Posts tagged with

natural resources

Keeping Ports Open After a Storm

Posted Thu, 04/27/2023 - 13:29

A natural disaster such as a hurricane impacts all facets of life in a community, and can even cause ripple effects that spread beyond the area of landfall to impact distant places and people. This far-reaching impact can be a devastating reminder of the interconnected nature of the blue economy, connecting people across the globe through sustainable economic activity alongside environmental protection. NOAA’s Office of Response and Restoration (OR&R) supports this blue economy through response and planning activities that protect critical infrastructure and marine resources, as seen in the 2022 response to Hurricane Ian in Florida.

Protecting Protected Species: Breaking Down How NOAA Helps Conserve Protected Species as Part of its Mission
By Dale Youngkin, NOAA's Office of Protected Resources
alyssa.gray Tue, 01/25/2022 - 22:41

A whale breaching out of icy water, a sea turtle crawling onto the sandy shore to lay eggs, or a salmon swimming upriver to spawn, few species capture our hearts and imaginations more than protected species. However, it wasn’t until relatively recently that they were protected under U.S. law. 

Deepwater Horizon: Response in the Midst of an Historic Crisis

Posted Mon, 03/30/2020 - 12:00

The Deepwater Horizon oil spill began on April 20, 2010, with a blowout of BP’s Macondo drilling platform in the Gulf of Mexico. In addition to the death of 11 men, the spill resulted in the largest mobilization of resources addressing an environmental emergency in the history of the United States. The size of the spill required the Emergency Response Division to refine tracking subsurface oil, flowrate calculations, and long-term oil transport modeling. Data and information management became a paramount issue ...

ESI Specialist Jill Petersen Looks Back on Career Built Around Sensitivity Mapping alyssa.gray Thu, 11/14/2019 - 13:03

This week, we’re taking a closer look at what sensitivity mapping is, how it’s used, and why it’s so important. A snapshot of the resources in a specific area, sensitivity mapping can be a valuable tool both in and out of the spill response community. In this latest blog, learn more about where sensitivity mapping first got its start, and how mapping specialist Jill Petersen has seen it grow throughout her career. 

What is Sensitivity Mapping, and Why is it Important?
By Donna L. Roberts, Office of Response and Restoration
alyssa.gray Tue, 11/12/2019 - 12:23

This week, we’re taking a closer look at what sensitivity mapping is, how it’s used, and why it’s so important. A snapshot of the resources in a specific area, sensitivity mapping can be a valuable tool both in and out of the spill response community. 

Threats to Sea Turtles from Oil Spills: Lessons Learned During a Disaster
By Megan Ewald, Office of Response and Restoration
alyssa.gray Tue, 06/11/2019 - 18:16

Few animals capture the human imagination like sea turtles. Sea turtles are living fossils, they have glided through the Earth’s oceans for over 110 million years. But today, sea turtles face new, human-caused threats that put all seven species at risk of extinction. One of these threats is oil spills.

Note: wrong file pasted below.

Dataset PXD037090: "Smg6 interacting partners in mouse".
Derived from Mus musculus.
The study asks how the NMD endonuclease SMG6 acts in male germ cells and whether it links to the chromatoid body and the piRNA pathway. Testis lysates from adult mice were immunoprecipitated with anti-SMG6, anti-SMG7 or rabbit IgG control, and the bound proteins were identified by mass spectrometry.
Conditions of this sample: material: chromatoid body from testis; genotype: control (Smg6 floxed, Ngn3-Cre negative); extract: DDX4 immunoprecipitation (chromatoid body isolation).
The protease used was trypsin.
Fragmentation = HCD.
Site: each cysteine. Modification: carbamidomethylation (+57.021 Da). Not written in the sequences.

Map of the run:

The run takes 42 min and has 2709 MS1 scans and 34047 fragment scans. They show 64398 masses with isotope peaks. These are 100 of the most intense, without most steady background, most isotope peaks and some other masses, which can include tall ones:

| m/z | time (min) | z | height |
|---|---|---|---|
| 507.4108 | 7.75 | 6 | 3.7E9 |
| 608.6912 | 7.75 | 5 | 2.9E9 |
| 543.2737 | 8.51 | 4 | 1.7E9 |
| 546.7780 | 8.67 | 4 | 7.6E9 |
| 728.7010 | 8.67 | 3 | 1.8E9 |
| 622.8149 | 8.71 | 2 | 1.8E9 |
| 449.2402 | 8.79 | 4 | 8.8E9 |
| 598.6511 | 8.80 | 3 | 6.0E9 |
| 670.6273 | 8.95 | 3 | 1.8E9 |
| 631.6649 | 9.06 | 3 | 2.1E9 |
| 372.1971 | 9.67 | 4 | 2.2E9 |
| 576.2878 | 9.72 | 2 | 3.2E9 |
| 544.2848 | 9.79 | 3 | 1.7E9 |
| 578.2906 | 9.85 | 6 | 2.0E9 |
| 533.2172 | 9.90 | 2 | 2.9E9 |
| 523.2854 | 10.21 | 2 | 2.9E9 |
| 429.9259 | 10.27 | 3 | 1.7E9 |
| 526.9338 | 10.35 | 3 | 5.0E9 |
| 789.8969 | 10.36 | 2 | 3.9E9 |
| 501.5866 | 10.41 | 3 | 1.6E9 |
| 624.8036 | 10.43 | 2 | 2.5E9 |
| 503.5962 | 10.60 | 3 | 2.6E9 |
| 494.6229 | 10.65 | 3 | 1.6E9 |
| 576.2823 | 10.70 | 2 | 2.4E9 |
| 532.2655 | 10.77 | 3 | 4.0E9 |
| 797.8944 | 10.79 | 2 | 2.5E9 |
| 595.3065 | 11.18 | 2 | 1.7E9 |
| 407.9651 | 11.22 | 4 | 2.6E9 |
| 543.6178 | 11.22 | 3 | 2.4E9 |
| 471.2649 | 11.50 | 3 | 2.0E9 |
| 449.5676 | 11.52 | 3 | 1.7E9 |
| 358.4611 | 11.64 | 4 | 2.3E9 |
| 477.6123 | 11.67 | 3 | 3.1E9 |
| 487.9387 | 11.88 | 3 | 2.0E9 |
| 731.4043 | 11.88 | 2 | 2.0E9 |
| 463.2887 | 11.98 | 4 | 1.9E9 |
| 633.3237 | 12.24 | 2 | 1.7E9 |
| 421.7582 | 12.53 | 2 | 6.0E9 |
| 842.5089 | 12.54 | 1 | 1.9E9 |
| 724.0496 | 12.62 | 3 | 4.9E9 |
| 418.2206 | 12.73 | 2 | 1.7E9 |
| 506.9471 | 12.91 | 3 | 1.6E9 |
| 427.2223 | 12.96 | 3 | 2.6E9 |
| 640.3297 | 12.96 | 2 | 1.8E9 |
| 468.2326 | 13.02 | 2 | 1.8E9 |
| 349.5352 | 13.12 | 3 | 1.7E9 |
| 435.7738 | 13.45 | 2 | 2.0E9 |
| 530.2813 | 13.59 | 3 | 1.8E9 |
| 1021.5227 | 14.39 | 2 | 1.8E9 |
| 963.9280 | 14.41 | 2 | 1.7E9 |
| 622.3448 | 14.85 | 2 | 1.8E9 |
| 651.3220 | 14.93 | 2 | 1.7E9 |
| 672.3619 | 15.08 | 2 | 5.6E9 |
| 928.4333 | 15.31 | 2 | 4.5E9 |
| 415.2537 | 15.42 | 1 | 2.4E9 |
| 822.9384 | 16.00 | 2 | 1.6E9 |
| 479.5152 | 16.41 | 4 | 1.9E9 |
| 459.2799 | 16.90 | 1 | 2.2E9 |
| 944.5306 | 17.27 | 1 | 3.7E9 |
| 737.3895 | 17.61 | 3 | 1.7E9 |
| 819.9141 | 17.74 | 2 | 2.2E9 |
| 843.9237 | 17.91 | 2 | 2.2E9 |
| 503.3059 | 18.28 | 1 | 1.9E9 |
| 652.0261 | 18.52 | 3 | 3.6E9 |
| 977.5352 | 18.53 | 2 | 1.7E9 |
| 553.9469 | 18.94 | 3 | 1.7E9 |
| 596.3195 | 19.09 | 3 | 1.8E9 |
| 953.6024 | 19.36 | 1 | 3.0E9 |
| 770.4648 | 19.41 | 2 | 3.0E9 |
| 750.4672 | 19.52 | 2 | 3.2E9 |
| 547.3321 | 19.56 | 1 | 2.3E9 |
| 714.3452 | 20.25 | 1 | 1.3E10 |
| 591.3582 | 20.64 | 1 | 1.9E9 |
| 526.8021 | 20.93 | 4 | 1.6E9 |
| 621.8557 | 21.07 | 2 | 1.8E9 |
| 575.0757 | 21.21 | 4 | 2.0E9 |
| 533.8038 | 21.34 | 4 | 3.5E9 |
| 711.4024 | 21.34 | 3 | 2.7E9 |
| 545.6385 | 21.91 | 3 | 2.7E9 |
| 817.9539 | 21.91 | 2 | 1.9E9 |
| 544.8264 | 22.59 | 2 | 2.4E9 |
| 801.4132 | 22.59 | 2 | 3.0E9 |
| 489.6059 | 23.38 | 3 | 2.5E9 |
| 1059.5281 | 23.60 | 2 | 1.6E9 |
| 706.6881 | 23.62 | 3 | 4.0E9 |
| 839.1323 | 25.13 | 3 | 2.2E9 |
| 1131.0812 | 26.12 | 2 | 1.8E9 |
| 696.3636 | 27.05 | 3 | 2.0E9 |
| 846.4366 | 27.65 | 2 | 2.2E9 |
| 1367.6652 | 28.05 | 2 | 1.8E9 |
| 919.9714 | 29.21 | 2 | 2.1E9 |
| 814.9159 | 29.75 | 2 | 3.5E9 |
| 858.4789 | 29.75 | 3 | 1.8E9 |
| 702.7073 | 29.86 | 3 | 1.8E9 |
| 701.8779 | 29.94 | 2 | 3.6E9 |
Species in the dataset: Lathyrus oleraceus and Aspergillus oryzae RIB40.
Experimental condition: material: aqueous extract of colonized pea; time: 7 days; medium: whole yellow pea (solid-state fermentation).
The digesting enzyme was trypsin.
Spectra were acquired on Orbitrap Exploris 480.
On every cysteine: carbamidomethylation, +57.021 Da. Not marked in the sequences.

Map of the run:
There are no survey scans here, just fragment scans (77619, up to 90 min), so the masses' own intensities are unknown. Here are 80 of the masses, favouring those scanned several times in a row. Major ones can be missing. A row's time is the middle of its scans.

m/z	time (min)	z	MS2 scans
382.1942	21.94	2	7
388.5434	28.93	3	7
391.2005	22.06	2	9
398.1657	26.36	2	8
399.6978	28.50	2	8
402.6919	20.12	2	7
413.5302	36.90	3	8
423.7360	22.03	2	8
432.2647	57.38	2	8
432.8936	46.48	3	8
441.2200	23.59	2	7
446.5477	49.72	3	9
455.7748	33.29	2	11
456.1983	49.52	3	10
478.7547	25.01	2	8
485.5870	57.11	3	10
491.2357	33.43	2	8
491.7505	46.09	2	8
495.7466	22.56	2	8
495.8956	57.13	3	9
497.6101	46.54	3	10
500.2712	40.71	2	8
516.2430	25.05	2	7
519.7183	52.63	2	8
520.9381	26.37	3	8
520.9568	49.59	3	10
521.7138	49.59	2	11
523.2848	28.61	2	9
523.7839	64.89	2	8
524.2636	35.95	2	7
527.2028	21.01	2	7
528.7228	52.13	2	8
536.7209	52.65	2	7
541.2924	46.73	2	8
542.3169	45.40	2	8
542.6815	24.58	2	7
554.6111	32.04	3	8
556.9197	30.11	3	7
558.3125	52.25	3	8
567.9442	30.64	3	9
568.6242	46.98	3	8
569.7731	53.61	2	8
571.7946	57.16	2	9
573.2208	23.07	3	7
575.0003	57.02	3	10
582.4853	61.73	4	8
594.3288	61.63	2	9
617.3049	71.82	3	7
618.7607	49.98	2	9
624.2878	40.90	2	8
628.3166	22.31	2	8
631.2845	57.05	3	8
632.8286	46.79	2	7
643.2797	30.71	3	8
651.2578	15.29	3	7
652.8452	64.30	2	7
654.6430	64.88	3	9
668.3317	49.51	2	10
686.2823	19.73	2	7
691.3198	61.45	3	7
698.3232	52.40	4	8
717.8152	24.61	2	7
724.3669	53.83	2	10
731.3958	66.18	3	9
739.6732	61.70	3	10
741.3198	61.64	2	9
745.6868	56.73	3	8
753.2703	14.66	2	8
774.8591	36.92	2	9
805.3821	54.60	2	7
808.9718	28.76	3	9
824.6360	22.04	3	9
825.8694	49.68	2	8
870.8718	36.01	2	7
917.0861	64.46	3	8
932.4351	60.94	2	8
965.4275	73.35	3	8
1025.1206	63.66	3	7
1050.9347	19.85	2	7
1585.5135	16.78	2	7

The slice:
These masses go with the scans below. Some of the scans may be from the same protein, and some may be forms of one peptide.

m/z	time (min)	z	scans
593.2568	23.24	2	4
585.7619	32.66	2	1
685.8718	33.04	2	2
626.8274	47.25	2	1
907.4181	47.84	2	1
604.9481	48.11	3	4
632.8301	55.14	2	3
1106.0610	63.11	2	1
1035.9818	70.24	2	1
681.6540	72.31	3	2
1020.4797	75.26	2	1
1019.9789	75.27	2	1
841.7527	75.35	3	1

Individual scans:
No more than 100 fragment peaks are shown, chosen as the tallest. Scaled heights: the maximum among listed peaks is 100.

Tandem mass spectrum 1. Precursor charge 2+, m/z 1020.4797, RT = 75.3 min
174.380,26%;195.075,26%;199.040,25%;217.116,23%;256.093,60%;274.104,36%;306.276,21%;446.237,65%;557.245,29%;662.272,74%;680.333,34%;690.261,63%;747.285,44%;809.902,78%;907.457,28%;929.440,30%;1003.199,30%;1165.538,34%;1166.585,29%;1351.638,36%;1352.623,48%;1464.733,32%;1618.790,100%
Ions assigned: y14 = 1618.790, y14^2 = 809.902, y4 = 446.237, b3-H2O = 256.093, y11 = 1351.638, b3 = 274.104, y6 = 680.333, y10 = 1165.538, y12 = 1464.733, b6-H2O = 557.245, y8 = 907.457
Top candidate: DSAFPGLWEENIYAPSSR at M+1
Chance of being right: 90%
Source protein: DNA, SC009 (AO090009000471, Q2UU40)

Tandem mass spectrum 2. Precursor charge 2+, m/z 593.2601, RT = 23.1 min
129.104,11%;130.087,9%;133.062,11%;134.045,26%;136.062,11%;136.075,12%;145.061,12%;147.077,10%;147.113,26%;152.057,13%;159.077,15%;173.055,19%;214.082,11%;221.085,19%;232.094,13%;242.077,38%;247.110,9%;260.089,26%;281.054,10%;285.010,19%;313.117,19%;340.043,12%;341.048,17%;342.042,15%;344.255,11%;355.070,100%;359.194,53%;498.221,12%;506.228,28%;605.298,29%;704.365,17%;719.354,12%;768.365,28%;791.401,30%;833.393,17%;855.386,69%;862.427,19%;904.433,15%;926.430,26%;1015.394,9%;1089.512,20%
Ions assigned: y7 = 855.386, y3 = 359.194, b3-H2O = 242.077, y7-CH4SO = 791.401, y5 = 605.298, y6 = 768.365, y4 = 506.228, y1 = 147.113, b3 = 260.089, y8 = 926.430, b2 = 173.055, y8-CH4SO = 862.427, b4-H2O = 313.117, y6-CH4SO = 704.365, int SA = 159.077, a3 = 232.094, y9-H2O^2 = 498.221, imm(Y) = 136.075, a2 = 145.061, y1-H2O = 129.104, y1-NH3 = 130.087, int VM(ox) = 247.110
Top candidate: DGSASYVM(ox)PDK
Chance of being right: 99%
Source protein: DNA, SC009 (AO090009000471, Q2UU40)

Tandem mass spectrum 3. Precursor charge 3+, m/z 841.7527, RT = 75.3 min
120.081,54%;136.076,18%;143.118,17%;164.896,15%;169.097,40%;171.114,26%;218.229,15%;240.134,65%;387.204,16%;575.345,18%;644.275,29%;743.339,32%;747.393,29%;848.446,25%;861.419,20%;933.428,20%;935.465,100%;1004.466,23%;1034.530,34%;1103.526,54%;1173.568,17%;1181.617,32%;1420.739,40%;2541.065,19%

Spotlight on People and Pollution: Wild rice, pollution, and space for traditions to grow
By Megan Ewald, Office of Response and Restoration
alyssa.gray Tue, 03/05/2019 - 14:20

When people look out on the Great Lakes for the first time, they often compare them to the ocean. In some ways the analogy works. The five Laurentian Great Lakes are incredibly vast, when you stand on the shore of Lake Superior there’s nothing but steely blue water until the lake meets the horizon. If all you saw was a photo, you could mistake it for the ocean.

12 Days of NOAA Trust Resources
By Megan Ewald, Office of Response and Restoration
alyssa.gray Thu, 12/20/2018 - 17:49

♫ If you go to the coastline, you’ll find swimming free... ♫

Twelve drums a drumming,

Eleven plovers piping,

Ten eels-a-leaping,

Coordination is Key: Moving toward restoration at the St. Louis River Interlake/Duluth Tar site

Posted Thu, 03/15/2018 - 18:54
Annie Gibbs, NOAA Office of Response and Restoration

The St. Louis River/Interlake/Duluth Tar site was used for a variety of industrial purposes — including coking plants, tar and chemical companies, the production of pig iron, meat-packing, and as a rail to truck transfer point for bulk commodities — starting near the turn of the 19th century. In 1983, the St. Louis River Superfund site was added to the National Priorities List.  

In November of last year, a settlement was reached between the trustees for the site and the parties responsible for the contamination. The settlement includes funds for the following restoration projects ...

As Assessment Phase Comes to a Close, OR&R Scientist Looks Back on Nearly a Decade of Work on Sheboygan River and Harbor Superfund Site

Posted Tue, 03/13/2018 - 11:53
By Alyssa Gray, NOAA's Office of Response and Restoration

The story behind the Sheboygan River and Harbor Superfund site began in the 1870s, when growing industrial activity along the river led to a release of contaminants, including polychlorinated biphenyls (PCBs), heavy metals, and polycyclic aromatic hydrocarbons (PAHs).

In 1979, the State of Wisconsin began advising the public against eating any resident species from the Sheboygan River, and only limited consumption of fish species from Lake Michigan, where the Sheboygan empties.